The life of a CEO is fraught with peril: Success brings with it the pressure to repeat your performance, while failure brings public scrutiny and stockholder scorn. If you need more evidence that it’s a tough gig, consider the fact that many of the biggest CEOs and other business leaders throughout history have met with major failure on the road to success. Whether you’re a long-time exec or you just started your online degree program in business, let the names on this list serve as an inspirational reminder that obstacles aren’t impossible to pass, just opportunities to grow.
- Steve Jobs: It might be hard to remember now, but there was a time when every Apple announcement wasn’t greeted like the second coming, and when Steve Jobs wasn’t worshipped as the leader of the hippest computer company around. Jobs is the CEO and co-founder of Apple Inc., but he wound up on the losing end of an internal power struggle that saw him leave the company in the mid-1980s. He then founded NeXT, a computer company that was eventually bought by Apple, a move that brought Jobs back into the company he’d begun. He was re-installed as CEO of his former home in 1997, and since then has led the company to record heights with a line of iMacs, iPods, and iPhones.
- David Neelman: David Neelman founded Jet Blue Airways and served as the company’s CEO, but eventually hit a wall when weather-related flight delays damaged the company’s reputation. He took responsibility for the problems and was asked by the board of directors to resign in 2007. What would’ve been a career-ender for some CEOs was instead an opportunity to move on to something else. In 2009, Neelman launched Azul Linhas Aéreas Brasileiras, a regional airline dedicated to serving Brazil.
- Jacques Nasser: Jacques Nasser joined the Ford Motor Company in 1968 as an analyst; in 1999, he became CEO of the company in Michigan. That’s an impressive career, but his time at the top was short-lived. Thanks to economic pressures, Nasser only held the post until 2001, when he was asked to resign. Despite having three decades’ of experience at one company, rising through the ranks to the upper levels, Nasser was shown the door. Yet his failure to hold the reins allowed him to change direction, and he joined One Equity Partners before eventually becoming chair of BHP Billiton, the biggest mining company in the world.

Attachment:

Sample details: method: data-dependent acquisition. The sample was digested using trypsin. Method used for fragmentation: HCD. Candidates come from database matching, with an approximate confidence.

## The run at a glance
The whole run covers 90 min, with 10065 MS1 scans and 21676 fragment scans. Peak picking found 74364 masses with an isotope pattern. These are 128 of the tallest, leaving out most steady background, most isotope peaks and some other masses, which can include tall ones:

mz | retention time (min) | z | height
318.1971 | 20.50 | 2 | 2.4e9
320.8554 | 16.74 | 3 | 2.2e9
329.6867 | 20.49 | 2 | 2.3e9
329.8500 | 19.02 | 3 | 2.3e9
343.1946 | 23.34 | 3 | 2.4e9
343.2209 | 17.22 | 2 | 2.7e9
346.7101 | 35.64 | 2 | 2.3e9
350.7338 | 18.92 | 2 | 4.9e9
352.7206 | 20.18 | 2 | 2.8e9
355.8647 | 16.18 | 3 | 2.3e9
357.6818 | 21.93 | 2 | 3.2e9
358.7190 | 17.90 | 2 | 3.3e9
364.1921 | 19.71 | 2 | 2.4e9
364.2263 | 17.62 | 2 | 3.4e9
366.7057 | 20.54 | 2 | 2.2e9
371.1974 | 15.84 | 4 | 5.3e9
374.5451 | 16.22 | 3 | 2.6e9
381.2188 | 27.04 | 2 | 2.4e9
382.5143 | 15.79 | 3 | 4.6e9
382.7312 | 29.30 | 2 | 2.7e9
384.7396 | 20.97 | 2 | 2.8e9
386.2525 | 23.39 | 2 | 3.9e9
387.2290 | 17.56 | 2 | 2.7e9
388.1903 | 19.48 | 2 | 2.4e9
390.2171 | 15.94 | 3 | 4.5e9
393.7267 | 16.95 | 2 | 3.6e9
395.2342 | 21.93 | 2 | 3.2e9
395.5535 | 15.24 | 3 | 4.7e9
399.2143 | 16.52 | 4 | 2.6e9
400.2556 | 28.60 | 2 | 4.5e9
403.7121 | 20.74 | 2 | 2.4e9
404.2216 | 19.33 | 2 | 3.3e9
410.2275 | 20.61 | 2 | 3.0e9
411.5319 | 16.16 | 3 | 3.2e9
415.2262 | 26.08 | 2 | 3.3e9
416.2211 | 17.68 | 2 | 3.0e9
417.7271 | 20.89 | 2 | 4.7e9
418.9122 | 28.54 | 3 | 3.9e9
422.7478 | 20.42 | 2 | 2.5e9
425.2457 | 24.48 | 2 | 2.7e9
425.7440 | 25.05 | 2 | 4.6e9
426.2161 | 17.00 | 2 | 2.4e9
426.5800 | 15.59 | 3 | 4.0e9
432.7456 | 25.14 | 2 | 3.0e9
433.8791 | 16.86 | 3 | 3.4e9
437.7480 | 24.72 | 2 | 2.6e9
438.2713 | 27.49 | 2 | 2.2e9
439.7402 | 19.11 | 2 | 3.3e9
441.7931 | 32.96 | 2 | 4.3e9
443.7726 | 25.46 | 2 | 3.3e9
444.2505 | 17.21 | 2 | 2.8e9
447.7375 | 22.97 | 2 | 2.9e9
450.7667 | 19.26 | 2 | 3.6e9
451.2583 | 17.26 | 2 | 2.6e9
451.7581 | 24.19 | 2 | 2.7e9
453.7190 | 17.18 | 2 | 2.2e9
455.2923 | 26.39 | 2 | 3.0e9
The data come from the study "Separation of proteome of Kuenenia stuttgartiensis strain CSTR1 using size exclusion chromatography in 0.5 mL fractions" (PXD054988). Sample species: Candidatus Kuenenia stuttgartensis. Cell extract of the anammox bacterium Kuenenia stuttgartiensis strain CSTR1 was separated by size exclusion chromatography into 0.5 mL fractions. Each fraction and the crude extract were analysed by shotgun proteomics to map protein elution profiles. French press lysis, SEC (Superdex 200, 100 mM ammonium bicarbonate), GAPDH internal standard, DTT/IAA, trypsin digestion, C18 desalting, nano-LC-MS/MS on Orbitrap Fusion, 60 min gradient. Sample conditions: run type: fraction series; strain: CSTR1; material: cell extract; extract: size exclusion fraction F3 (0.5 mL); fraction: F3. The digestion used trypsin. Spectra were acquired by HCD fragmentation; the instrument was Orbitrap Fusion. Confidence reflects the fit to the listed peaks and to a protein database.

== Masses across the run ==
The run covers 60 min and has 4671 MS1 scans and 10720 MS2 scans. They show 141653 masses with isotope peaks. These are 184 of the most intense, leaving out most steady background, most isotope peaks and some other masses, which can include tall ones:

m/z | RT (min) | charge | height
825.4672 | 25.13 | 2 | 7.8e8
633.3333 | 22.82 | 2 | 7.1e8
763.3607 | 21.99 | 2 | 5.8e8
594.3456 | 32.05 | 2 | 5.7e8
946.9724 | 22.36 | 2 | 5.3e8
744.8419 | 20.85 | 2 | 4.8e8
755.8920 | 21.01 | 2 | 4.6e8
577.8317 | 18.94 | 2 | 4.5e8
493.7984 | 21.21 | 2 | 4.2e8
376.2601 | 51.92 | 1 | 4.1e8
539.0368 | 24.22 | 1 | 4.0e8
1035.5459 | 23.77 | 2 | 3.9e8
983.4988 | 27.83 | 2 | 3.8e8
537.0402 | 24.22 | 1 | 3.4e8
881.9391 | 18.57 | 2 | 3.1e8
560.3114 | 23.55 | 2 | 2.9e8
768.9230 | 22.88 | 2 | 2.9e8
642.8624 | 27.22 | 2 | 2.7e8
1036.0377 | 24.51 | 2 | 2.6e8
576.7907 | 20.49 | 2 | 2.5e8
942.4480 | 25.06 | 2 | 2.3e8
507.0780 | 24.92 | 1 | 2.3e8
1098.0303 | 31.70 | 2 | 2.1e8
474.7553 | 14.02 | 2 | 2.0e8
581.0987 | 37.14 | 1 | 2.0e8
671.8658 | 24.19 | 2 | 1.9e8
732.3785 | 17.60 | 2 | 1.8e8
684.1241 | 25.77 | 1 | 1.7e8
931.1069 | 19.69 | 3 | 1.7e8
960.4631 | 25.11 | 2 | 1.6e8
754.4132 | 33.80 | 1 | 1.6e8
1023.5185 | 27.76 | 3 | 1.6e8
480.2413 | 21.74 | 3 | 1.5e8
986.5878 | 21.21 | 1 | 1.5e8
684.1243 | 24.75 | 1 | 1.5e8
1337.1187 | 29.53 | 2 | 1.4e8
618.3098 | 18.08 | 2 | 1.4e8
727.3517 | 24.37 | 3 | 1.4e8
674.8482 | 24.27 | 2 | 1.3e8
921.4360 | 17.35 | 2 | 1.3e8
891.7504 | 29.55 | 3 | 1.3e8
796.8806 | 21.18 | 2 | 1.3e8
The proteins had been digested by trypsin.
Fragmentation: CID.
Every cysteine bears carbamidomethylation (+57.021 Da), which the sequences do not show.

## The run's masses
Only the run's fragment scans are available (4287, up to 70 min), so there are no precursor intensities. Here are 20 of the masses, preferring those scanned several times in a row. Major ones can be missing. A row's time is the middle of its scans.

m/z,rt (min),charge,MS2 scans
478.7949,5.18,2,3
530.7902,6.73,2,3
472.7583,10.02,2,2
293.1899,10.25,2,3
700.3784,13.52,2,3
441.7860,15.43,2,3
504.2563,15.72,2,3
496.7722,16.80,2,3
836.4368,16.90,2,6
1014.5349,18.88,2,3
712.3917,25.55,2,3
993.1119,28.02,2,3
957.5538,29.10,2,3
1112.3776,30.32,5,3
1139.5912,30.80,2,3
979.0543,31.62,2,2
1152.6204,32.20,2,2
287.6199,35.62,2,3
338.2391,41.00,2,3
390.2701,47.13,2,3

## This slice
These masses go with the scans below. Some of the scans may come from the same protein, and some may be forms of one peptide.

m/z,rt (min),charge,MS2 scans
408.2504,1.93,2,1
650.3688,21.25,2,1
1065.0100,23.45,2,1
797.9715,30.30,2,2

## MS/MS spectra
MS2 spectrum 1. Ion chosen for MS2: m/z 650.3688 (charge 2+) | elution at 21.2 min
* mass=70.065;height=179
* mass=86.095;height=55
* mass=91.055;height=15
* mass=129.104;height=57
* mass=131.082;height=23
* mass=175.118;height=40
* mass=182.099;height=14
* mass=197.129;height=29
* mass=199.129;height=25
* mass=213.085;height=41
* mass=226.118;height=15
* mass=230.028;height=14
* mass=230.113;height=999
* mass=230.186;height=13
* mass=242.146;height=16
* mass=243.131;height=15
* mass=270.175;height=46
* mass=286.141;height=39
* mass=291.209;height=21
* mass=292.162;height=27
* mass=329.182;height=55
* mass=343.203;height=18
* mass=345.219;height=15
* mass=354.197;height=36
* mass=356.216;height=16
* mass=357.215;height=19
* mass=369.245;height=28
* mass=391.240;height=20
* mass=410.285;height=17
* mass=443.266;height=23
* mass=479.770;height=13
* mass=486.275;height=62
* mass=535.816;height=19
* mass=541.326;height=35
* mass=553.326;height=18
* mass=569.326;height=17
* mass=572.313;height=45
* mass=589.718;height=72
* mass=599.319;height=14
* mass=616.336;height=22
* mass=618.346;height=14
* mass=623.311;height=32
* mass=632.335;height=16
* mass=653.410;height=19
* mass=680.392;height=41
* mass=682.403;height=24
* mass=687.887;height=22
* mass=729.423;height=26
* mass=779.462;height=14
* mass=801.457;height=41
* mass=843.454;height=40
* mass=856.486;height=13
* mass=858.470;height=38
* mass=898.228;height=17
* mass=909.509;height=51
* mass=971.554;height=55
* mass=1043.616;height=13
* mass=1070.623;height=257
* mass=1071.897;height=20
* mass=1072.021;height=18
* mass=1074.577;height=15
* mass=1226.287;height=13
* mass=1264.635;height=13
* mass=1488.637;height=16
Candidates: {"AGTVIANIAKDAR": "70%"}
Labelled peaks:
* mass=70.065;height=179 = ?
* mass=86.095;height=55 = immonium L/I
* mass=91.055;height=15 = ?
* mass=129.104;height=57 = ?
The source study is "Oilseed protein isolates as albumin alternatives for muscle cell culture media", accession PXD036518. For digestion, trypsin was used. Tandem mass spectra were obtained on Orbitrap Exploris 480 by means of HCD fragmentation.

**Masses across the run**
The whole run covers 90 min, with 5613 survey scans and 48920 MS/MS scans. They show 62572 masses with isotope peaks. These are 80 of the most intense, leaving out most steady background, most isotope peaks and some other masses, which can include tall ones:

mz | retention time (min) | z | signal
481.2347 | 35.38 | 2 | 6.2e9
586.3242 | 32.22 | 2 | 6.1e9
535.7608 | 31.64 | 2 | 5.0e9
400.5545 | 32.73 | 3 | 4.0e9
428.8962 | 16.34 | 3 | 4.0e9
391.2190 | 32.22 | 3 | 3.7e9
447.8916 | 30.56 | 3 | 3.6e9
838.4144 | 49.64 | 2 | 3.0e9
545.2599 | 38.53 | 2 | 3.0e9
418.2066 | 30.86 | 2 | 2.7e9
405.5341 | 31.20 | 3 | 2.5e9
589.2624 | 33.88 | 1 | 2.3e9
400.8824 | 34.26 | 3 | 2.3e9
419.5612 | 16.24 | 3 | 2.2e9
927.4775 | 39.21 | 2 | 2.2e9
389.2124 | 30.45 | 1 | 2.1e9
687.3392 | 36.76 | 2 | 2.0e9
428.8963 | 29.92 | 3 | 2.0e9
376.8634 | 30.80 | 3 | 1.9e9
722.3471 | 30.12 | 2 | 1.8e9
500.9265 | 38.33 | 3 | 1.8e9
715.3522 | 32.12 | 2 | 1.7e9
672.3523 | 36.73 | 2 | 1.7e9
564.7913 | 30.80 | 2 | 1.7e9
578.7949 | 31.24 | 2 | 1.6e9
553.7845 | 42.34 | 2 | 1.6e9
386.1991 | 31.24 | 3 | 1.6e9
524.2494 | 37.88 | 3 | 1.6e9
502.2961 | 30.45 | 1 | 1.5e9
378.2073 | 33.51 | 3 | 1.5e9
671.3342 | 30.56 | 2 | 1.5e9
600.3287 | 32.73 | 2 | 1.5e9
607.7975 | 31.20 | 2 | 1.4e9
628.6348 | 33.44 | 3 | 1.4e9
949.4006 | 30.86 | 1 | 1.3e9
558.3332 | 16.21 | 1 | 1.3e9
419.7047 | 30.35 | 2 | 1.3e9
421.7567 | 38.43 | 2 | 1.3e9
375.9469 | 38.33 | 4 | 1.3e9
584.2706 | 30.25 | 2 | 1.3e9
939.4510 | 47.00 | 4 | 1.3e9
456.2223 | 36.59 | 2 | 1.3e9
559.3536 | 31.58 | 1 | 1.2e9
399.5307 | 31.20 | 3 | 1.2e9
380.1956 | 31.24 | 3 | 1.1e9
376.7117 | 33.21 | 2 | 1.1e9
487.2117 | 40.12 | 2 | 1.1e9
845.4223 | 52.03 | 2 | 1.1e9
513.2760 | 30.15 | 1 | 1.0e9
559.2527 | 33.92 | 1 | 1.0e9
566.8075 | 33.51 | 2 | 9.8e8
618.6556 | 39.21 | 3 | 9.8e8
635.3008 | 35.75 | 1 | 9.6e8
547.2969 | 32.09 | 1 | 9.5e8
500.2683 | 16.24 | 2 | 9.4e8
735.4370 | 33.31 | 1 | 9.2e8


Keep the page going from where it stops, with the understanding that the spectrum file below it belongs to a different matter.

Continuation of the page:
- Donald Trump: He’s got terrible hair, a bad reality show, and his hotels have played host to WrestleMania. Yet for all his dubious achievements and pop culture infamy, Donald Trump had his share of setbacks on the road to ridiculous wealth. After a string of real estate successes in the 1980s, a recession and the use of junk bonds brought his business to bankruptcy. It took him years to restructure and reduce his debt to the point where he could return to the top of his game.
- David Murdock: Born in 1923, David Murdock was a high-school dropout who got back from World War II without a penny to his name. Homeless and with almost no options, he found a way out when he secured a loan to buy a closing diner that he flipped for a profit. Relocating from Michigan to Arizona and eventually California, he made a name for himself in housing and commercial development before expanding into other business. Now he’s the chairman of Dole. Oh yeah: he’s dyslexic, to boot. What have you done lately?
- T. Boone Pickens: An oilman and corporate raider with a controversial habit of trying to take over anything that isn’t tied down, T. Boone Pickens, originally from Oklahoma, is currently the chair of BP Capital Management. (The BP stands for Boone Pickens, though, and isn’t related to British Petroleum.) However, great success tends to bring great failure, and Pickens saw both as he tumbled into debt and saw his gambles on natural gas come up short. However, his business have rebounded in in recent years, and he remains a formidable business presence. Take a look:
- Stephen M. Ross: Stephen Ross is CEO of The Related Companies, L.P., a real estate firm. He also owns 95 percent of the Miami Dolphins as well as 95 percent of their stadium, Sun Life. The real estate game turned on him in the 1990s, sending him to the brink of bankruptcy, but Ross overcame that failure in a big way by developing the Time Warner Center in New York City. Since then, he’s pretty much been on a roll. Forbes pegs his net worth around $2.9 billion. Not bad for a guy who almost lost it all.